If you’re like most entrepreneurs and business owners you probably ran away screaming from your corporate job. In fact you may have been so eager to get away from the cold, impersonal, dog-eat-dog environment that you may have left some of your most important lessons and tools behind.

The one thing I really loved about working in the corporate world was the focus on systems and follow through. When I was in sales we were encouraged to keep call records, to dress appropriately for our market, and we grew our business through following through with our clients.

No matter what your business, you need good systems and follow through that may include delivering proposals to prospective clients.

There are two reasons why you should consider writing a proposal:

1. You have an expensive product or service that requires a long sales cycle.Many of the projects we work on at Boutique Marketing can be thousands of dollars, and usually requires that we call on several key managers before the final decision is made. Preparing a proposal demonstrates that we clearly understand their company and their needs, gives us an opportunity to clearly present our solutions, and opens the door to discuss their budgets.

2. You have a product or service that is complicated and may take time to implement. A dear friend of mine provides Feng Shui services for businesses and individuals. Although her clients are familiar with some of the benefits her service provides, the process is quite involved. Having a proposal allows her to educate her clients on the process, eliminates any misunderstandings, and gives them the opportunity to discover the additional benefits of her services.

There’s a saying that a good client is an educated client. The deeper their understanding about you, your product, and your service the more value you have.

A Sure Way to Lose Business

Getting business with proposals is all about timing and following-up with prospective clients during and after receiving the proposal.

Lack of follow through is a sure way to tell your prospect that you don’t really want their business. Now, you and I know that isn’t the case. Maybe you’re uncomfortable talking about money and budgets or you don’t want to seem too pushy. But ultimately what happens is you seem unprofessional.

Look at it from your prospects perspective: if you don’t follow-up on your proposal, how can they be sure that you’ll follow through with your service, or provide good customer service for the product they’re purchasing from you?

Here’s my fool proof process

1. After you meet with a prospect, you end the conversation with “Based on what we’ve discussed today I’ll write you a proposal and I’ll have it to you by noon on Friday.” Or whatever time frame works for you.

Here’s another tip: after the meeting send them an email recapping your conversation and noting the date they should expect to receive the proposal.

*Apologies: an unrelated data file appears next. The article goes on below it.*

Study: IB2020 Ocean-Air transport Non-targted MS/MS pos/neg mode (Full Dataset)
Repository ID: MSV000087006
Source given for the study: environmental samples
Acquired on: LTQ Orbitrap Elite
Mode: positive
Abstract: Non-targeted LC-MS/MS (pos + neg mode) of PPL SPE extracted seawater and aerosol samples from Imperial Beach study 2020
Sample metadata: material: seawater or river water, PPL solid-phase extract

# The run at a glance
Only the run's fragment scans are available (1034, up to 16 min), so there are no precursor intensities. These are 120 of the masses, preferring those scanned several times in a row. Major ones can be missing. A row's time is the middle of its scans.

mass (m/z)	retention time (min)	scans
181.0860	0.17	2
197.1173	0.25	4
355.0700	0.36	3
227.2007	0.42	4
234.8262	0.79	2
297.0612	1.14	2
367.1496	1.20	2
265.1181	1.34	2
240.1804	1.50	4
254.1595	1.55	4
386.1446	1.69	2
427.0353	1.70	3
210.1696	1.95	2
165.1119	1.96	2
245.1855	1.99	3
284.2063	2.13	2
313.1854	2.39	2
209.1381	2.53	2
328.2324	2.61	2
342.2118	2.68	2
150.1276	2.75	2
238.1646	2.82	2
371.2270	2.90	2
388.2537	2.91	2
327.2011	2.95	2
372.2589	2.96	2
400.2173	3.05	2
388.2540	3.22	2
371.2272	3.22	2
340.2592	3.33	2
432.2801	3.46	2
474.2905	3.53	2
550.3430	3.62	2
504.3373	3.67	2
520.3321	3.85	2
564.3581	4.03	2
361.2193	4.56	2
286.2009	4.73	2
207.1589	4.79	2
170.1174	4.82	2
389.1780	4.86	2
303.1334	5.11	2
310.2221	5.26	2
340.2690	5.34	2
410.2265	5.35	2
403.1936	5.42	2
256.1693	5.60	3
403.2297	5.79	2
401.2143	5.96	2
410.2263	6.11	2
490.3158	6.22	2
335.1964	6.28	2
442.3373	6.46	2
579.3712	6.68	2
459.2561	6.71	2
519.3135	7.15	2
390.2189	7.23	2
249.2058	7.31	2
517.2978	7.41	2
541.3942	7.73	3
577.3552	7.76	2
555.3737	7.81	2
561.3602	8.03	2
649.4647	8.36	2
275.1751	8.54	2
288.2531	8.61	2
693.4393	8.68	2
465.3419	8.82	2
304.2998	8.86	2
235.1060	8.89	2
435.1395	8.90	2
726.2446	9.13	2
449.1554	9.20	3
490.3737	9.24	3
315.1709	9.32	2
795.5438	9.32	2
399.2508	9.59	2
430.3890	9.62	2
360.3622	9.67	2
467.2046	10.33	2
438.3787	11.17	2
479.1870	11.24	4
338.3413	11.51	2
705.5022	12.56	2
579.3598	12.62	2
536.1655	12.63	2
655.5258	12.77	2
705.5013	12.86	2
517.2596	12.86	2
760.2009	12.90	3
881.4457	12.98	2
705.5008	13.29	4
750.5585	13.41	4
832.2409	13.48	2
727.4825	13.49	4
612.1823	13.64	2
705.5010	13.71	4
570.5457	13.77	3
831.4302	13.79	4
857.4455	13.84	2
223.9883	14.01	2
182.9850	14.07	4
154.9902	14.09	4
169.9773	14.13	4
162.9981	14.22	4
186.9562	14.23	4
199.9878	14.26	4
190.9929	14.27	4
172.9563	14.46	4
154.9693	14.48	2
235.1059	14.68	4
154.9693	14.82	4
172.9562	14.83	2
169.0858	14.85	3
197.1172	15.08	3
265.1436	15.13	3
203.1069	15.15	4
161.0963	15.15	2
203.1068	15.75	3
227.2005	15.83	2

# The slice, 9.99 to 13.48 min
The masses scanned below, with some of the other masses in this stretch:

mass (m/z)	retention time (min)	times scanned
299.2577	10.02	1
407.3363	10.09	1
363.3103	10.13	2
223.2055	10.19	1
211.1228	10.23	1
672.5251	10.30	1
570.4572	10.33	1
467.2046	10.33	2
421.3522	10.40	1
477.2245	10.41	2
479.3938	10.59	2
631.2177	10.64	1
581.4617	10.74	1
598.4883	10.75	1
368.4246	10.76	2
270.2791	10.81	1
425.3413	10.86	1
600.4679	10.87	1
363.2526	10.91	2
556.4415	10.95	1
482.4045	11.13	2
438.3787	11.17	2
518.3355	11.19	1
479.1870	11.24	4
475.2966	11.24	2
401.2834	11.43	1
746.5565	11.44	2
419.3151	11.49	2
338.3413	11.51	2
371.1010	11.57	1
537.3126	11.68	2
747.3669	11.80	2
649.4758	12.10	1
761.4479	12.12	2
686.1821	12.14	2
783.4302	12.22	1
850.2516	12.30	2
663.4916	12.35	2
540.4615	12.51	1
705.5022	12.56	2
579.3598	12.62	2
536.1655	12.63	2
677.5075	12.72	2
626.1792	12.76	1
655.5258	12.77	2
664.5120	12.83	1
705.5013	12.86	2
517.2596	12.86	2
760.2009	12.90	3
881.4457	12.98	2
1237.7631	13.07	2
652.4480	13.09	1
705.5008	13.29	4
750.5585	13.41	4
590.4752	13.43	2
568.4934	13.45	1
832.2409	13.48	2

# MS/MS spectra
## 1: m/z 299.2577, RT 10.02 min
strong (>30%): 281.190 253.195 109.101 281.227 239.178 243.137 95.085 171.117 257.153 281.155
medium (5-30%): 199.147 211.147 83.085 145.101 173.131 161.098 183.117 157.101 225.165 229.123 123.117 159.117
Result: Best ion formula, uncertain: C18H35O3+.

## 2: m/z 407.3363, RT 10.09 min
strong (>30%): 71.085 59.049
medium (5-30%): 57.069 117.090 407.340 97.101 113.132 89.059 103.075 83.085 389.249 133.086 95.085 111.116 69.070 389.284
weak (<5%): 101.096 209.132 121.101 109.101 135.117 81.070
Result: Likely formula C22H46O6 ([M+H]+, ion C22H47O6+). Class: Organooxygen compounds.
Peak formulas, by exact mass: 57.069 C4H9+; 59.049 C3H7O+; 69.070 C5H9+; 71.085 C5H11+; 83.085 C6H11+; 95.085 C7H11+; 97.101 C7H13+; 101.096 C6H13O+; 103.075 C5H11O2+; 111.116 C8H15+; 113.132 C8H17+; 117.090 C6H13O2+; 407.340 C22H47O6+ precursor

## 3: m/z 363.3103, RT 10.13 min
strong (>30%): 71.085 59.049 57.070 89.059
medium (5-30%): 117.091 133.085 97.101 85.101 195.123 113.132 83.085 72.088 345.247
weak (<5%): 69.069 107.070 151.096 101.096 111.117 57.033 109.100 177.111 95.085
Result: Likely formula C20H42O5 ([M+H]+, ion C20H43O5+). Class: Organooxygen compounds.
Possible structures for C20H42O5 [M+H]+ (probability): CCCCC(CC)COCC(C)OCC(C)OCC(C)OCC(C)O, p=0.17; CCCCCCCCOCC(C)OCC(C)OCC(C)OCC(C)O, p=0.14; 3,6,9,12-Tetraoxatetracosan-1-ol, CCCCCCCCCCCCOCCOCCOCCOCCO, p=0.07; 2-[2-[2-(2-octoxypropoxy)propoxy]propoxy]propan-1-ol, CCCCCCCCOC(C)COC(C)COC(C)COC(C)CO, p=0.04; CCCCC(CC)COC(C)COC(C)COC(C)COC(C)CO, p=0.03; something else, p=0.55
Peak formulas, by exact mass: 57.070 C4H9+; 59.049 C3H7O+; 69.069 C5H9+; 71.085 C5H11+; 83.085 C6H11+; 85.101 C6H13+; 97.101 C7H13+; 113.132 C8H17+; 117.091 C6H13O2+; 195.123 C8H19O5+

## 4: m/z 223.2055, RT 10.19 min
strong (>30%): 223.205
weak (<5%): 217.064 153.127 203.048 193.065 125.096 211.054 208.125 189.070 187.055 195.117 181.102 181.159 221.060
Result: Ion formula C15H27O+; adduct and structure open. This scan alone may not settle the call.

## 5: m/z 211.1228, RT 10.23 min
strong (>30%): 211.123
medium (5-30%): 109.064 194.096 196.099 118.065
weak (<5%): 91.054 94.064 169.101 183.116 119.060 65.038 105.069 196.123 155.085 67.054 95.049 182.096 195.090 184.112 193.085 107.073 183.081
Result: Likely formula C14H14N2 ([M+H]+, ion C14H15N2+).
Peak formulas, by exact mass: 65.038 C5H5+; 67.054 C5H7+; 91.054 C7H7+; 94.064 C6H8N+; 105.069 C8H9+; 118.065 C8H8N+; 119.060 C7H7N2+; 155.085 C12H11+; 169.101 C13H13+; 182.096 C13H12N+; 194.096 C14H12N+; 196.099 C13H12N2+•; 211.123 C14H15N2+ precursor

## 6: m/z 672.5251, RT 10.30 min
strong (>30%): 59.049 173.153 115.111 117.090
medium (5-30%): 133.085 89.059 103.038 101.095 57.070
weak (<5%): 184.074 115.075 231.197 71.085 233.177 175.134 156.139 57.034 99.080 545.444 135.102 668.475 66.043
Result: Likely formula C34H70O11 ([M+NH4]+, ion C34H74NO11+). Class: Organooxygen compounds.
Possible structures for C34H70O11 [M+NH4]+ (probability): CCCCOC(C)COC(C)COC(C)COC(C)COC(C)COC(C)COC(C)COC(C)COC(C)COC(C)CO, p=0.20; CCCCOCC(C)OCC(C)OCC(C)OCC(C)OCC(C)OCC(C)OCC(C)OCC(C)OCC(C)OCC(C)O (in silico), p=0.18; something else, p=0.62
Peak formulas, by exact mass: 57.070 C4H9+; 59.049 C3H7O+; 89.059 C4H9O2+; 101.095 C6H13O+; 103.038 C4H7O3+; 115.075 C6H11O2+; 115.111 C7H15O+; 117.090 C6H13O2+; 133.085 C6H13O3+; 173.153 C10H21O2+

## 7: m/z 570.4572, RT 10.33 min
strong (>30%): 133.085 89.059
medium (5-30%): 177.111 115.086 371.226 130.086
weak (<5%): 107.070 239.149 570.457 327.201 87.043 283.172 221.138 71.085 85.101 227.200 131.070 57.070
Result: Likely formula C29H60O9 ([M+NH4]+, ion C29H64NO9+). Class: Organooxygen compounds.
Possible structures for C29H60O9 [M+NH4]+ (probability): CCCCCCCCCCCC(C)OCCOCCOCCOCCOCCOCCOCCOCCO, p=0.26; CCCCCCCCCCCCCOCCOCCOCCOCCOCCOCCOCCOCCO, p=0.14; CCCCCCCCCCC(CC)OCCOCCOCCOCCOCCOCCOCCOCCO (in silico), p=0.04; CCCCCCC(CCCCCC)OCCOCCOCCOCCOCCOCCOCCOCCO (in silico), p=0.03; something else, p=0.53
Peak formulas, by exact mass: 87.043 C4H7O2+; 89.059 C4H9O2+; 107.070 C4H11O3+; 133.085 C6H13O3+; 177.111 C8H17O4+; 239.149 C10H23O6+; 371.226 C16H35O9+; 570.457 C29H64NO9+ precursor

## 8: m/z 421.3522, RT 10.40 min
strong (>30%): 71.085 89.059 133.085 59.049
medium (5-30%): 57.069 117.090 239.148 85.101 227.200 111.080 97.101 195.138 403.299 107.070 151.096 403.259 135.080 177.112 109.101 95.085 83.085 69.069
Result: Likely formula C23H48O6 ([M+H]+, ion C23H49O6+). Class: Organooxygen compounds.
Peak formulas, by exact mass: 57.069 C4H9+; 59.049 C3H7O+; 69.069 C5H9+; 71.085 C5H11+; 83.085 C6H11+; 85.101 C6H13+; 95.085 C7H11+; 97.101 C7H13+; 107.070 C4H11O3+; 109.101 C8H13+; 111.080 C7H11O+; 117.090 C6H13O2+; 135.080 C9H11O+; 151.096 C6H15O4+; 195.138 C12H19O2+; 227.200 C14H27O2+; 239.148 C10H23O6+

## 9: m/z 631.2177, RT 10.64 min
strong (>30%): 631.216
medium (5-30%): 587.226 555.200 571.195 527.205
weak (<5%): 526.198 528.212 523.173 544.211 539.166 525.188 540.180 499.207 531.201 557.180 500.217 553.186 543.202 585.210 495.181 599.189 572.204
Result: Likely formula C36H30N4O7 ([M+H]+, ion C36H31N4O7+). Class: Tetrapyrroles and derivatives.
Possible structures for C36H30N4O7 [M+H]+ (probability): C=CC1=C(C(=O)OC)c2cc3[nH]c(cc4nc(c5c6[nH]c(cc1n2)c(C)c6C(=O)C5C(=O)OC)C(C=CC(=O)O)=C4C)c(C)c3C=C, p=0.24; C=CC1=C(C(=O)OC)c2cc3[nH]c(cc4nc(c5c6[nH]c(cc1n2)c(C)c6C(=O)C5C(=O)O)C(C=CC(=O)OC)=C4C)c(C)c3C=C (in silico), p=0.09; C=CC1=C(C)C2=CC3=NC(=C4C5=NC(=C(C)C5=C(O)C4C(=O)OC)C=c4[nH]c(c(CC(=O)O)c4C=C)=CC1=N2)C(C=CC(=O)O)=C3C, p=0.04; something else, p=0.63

2. On or before noon on Friday, you send them the proposal with a firm date to follow-up. Ideally you’ll want to make an appointment to walk them through the proposal either in-person or on the phone. In my experience most people will not take the time to read your proposal thoroughly, and this is where most people lose the sale.

3. Here’s the secret sauce: once you’re at the appointment you read through the proposal together and do your best to keep them on the same page with you.

A proposal should be written to build. Remember you’re educating your client on your product and you’re demonstrating knowledge of their company and what their issues are.

Some prospects will jump ahead to price…and if I can give you another piece of advice, the clients that do that are going to “nickel and dime” you on price. When a client negotiates pricing, either you haven’t created sufficient value for your services or they’re cheap.

Rather than give in on price, you’ll want to give them the option of buying a smaller service package or another product. I also invite prospects to do their due diligence and shop around.


So the proposal writing process can be an opportunity for you to learn more about your prospect and whether or not you want to work with them.

4. During the proposal you’ll find that some of your points will have to be amended. If you can, it’s best to close the call or ask for the sale then. But if they have to pass it up to another level of management or another partner then you refine the proposal and start the process over again.

The prospects who go through the process with you usually turn out to be your best clients, and it’s been my experience that they’ll ask you, “When do we start.”

I hope that I’ve convinced you to take some of the structure and professionalism from your corporate days and use it for the good of your business. I also hope I’ve convinced you to take the time to write proposals and follow through.

Questions? Let me know.